I’m not the strongest guy out there by any means, but being someone who went from getting crushed under a 135 lb barbell trying to max out on bench press shortly after getting into training, to a few years later bench pressing 315 lbs for a set of three (full range of motion and no assistance) at a body weight of 165 pounds as well as completing a full range of motion one arm chinup with ease, I like to think I’ve picked up a thing or two about maximizing strength.

While I defer most people to seek the help of a qualified strength coach, here are a few tactics that have made a huge difference in maximizing performance that you can start to incorporate easily into your current routine:

Utilize Activation Sets

Activation sets, as opposed to warmup sets, are meant to stimulate the nervous system for a particular exercise without fatiguing the muscle. These activation sets usually call for an extremely explosive movement to amp up the nervous system. An example would be to do a couple high jumps before squatting, or do a single explosive rep on a squat at a relatively heavy weight that doesn’t wear the muscles out. My preferred activation exercises are: High jumps before squatting. Explosive pushups (think clapping pushups) off a bench before bench pressing, and explosive pullups before back exercises.

Utilize Slow Sets

While explosive lifts are important for activating the fast twitch muscle fibers, slow sets are important for taking out momentum and working a muscle through the full range of motion. I noticed huge gains in my squat numbers when I started incorporating sets of squats with a 3 second descent, a 3 second pause at the bottom, and a 3 second raise. This strengthened the bottom portion in particular which was my weak link to getting stronger on the lift.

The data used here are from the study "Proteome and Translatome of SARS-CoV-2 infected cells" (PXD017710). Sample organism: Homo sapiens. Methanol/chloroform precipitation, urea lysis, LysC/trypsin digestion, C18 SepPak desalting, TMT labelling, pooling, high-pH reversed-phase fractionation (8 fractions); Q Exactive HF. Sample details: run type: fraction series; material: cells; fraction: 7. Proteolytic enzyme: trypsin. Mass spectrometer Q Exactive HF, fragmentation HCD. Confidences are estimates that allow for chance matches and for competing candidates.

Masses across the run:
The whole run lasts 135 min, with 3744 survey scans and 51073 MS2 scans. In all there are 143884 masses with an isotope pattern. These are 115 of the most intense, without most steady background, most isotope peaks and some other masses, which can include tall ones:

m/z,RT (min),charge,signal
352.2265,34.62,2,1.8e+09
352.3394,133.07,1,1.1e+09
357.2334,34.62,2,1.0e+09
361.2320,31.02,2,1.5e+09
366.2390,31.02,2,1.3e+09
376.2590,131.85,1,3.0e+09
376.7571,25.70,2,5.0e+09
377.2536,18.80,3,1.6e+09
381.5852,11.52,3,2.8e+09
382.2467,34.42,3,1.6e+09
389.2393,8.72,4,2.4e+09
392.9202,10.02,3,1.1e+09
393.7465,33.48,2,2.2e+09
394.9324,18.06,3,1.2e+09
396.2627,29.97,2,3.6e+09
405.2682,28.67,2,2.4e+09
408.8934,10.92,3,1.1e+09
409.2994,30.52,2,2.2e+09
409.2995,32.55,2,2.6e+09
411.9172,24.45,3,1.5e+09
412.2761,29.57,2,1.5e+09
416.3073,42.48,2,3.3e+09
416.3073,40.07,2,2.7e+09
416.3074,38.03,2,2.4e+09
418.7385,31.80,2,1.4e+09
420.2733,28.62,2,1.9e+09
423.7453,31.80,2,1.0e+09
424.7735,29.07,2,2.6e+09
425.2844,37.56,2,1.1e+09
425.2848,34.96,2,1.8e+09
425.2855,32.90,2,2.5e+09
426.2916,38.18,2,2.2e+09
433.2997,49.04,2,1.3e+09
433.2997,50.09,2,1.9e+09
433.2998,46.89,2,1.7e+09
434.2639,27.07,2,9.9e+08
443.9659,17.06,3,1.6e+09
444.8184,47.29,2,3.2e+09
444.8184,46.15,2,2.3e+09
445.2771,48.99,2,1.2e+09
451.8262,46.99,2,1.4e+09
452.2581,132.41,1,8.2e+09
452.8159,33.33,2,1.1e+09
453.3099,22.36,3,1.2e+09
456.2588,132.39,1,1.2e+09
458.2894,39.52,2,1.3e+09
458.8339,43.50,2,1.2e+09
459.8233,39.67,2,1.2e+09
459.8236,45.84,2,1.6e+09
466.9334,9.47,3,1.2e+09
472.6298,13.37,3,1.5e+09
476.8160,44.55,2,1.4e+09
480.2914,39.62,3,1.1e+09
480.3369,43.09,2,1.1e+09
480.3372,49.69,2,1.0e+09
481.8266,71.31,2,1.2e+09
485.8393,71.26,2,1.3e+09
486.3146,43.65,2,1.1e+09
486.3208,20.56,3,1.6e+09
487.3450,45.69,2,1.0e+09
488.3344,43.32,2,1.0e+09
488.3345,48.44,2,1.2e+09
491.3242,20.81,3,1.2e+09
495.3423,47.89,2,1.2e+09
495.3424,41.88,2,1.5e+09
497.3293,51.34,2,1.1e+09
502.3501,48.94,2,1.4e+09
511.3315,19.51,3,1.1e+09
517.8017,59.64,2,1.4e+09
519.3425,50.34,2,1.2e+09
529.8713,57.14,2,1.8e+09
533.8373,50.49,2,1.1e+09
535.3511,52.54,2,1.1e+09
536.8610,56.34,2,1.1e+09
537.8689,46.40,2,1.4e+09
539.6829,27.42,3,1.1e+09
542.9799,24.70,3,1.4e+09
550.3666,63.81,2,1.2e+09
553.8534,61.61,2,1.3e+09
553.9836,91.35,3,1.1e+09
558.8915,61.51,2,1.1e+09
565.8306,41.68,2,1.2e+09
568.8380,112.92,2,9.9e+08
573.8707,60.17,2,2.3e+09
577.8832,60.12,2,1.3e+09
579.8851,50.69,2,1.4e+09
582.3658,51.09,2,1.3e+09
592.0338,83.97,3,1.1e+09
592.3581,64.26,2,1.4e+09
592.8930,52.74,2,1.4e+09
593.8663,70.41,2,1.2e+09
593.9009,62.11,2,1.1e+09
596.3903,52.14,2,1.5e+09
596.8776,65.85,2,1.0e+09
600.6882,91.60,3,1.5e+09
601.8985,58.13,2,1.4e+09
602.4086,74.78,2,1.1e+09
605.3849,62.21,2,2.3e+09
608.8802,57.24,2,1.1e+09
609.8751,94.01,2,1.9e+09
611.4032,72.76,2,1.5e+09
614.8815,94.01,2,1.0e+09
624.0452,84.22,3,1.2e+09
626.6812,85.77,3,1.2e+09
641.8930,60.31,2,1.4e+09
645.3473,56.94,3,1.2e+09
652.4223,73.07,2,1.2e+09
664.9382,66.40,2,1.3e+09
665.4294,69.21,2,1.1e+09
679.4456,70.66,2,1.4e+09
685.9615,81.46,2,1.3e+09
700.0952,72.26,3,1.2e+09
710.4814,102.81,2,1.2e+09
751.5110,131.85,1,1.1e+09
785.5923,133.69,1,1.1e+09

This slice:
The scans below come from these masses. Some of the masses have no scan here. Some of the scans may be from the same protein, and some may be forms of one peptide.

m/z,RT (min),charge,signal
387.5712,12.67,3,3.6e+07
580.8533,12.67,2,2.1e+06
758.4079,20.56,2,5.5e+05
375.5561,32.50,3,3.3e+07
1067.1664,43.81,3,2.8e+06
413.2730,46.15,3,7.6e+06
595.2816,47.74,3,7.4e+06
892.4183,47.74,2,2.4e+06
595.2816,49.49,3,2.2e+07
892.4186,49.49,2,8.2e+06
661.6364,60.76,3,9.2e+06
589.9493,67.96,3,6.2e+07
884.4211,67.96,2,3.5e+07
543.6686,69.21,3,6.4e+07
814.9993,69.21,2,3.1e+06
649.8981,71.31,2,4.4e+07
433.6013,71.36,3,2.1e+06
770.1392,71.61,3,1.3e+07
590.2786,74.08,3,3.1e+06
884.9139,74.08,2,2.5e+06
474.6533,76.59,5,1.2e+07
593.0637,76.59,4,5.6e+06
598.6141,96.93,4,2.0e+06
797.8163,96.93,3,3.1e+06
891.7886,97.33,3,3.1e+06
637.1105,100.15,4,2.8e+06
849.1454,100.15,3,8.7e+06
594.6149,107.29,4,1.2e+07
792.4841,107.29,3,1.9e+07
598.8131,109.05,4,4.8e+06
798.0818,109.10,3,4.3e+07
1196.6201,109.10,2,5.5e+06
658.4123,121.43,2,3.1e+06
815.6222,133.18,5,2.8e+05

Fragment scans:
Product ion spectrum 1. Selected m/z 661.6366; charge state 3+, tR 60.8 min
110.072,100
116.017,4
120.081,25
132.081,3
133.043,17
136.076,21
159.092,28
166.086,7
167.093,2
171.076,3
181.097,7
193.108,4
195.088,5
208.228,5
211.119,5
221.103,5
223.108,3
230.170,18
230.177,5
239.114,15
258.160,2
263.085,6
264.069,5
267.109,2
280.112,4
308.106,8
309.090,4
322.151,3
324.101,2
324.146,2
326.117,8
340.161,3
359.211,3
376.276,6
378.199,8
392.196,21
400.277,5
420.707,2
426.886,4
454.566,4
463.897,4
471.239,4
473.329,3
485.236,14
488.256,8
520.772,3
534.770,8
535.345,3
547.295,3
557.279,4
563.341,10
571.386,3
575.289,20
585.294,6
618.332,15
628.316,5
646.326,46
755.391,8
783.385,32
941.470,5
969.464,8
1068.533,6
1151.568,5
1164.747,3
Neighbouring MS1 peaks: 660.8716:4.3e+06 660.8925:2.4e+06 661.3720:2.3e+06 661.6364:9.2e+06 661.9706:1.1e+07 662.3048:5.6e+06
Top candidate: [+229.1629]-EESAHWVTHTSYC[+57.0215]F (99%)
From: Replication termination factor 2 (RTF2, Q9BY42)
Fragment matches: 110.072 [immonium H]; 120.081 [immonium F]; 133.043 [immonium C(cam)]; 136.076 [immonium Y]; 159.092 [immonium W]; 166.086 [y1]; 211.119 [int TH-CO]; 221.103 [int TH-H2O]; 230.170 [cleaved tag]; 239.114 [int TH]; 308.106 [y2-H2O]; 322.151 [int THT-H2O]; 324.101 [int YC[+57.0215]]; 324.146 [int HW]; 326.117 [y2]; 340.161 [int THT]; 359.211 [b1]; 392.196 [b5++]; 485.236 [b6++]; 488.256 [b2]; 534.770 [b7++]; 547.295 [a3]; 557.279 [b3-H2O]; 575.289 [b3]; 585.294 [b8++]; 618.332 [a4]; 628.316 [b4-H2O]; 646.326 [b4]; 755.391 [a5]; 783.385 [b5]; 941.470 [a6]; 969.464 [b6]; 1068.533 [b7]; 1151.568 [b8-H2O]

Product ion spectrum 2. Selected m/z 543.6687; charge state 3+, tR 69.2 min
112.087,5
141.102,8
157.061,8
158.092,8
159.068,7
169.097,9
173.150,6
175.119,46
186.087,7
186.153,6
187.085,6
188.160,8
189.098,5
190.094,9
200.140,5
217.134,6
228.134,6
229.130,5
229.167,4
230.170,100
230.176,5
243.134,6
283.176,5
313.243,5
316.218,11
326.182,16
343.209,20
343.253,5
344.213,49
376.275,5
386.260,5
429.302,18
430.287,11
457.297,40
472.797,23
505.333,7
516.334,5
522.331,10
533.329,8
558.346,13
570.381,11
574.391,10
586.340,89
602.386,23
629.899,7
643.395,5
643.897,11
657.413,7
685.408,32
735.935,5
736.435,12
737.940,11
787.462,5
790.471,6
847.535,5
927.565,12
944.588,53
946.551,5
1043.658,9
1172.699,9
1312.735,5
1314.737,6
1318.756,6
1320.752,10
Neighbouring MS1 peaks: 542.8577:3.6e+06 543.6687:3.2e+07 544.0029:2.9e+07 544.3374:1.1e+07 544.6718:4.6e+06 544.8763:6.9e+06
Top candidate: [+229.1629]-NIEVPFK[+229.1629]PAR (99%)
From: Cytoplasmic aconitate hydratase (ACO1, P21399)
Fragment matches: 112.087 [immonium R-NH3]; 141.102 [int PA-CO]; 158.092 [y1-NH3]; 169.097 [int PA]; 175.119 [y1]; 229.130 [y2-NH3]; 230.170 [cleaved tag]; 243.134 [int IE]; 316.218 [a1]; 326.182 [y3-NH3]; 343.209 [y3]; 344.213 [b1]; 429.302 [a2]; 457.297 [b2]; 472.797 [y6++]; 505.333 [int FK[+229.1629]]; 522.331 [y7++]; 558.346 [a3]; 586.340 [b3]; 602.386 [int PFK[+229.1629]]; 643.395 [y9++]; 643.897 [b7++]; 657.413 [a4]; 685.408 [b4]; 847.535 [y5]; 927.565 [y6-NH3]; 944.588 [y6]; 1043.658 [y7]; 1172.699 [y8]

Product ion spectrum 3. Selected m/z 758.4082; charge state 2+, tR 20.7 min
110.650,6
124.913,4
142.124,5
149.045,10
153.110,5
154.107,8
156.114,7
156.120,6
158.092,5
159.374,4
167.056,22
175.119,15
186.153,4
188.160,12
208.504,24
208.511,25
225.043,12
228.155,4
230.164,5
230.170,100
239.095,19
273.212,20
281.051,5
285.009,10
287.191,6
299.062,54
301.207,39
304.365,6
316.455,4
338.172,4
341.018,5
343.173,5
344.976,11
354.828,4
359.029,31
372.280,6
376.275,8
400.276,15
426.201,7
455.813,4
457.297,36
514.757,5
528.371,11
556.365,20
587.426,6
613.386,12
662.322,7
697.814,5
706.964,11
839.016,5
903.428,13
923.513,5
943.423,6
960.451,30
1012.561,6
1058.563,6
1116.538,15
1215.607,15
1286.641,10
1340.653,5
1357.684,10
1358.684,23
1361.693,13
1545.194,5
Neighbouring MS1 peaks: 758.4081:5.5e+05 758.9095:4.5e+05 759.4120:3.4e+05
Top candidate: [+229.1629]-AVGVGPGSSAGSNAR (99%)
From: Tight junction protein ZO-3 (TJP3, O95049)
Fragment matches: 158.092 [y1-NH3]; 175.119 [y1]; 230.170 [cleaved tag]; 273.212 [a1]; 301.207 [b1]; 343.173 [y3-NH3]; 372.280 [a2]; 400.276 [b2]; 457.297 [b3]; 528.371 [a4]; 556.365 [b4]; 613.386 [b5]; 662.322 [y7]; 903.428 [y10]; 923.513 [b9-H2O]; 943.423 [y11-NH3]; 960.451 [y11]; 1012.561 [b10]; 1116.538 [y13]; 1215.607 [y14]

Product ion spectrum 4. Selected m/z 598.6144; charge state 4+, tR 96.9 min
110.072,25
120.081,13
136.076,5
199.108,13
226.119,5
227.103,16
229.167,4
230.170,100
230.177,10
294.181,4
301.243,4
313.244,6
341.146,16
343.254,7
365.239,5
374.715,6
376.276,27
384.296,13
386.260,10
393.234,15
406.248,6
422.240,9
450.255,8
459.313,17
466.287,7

Utilize Dead-Start Sets

A set done from a dead start means there is no lowering of the weight before it is lifted. Setting up a bench in a squat rack, setting a barbell just above chest level on the pins, and then pressing starting from the bottom portion of the movement is a challenging stimulus that takes the stretch-reflex (momentum) out of the exercise putting tremendous tension on the chest. Utilizing this technique in my training was part of how I was able to work up to a double bodyweight bench press at one point. Pausing for several seconds in the stretched position of a lift is another way to accomplish a similar outcome.

Here’s a sample of how I would set up a squat routine to utilize these things:

  • 8 reps at 135 to warm up
  • 3 high jumps for activation
  • 2 super slow reps, then 1 explosive reps at 185 for activation
  • 3 explosive reps at 225
  • 3 high jumps
  • 1 slow rep at 275
  • 1 explosive rep at 275
  • 1 explosive heavy rep at 305
  • Start doing work sets at 315

After work sets, drop weight down to 225 – 275 and do 1 set with 3-3-3 tempo OR do 1 set from a dead start. Sets are not typically not done to absolute failure, but close.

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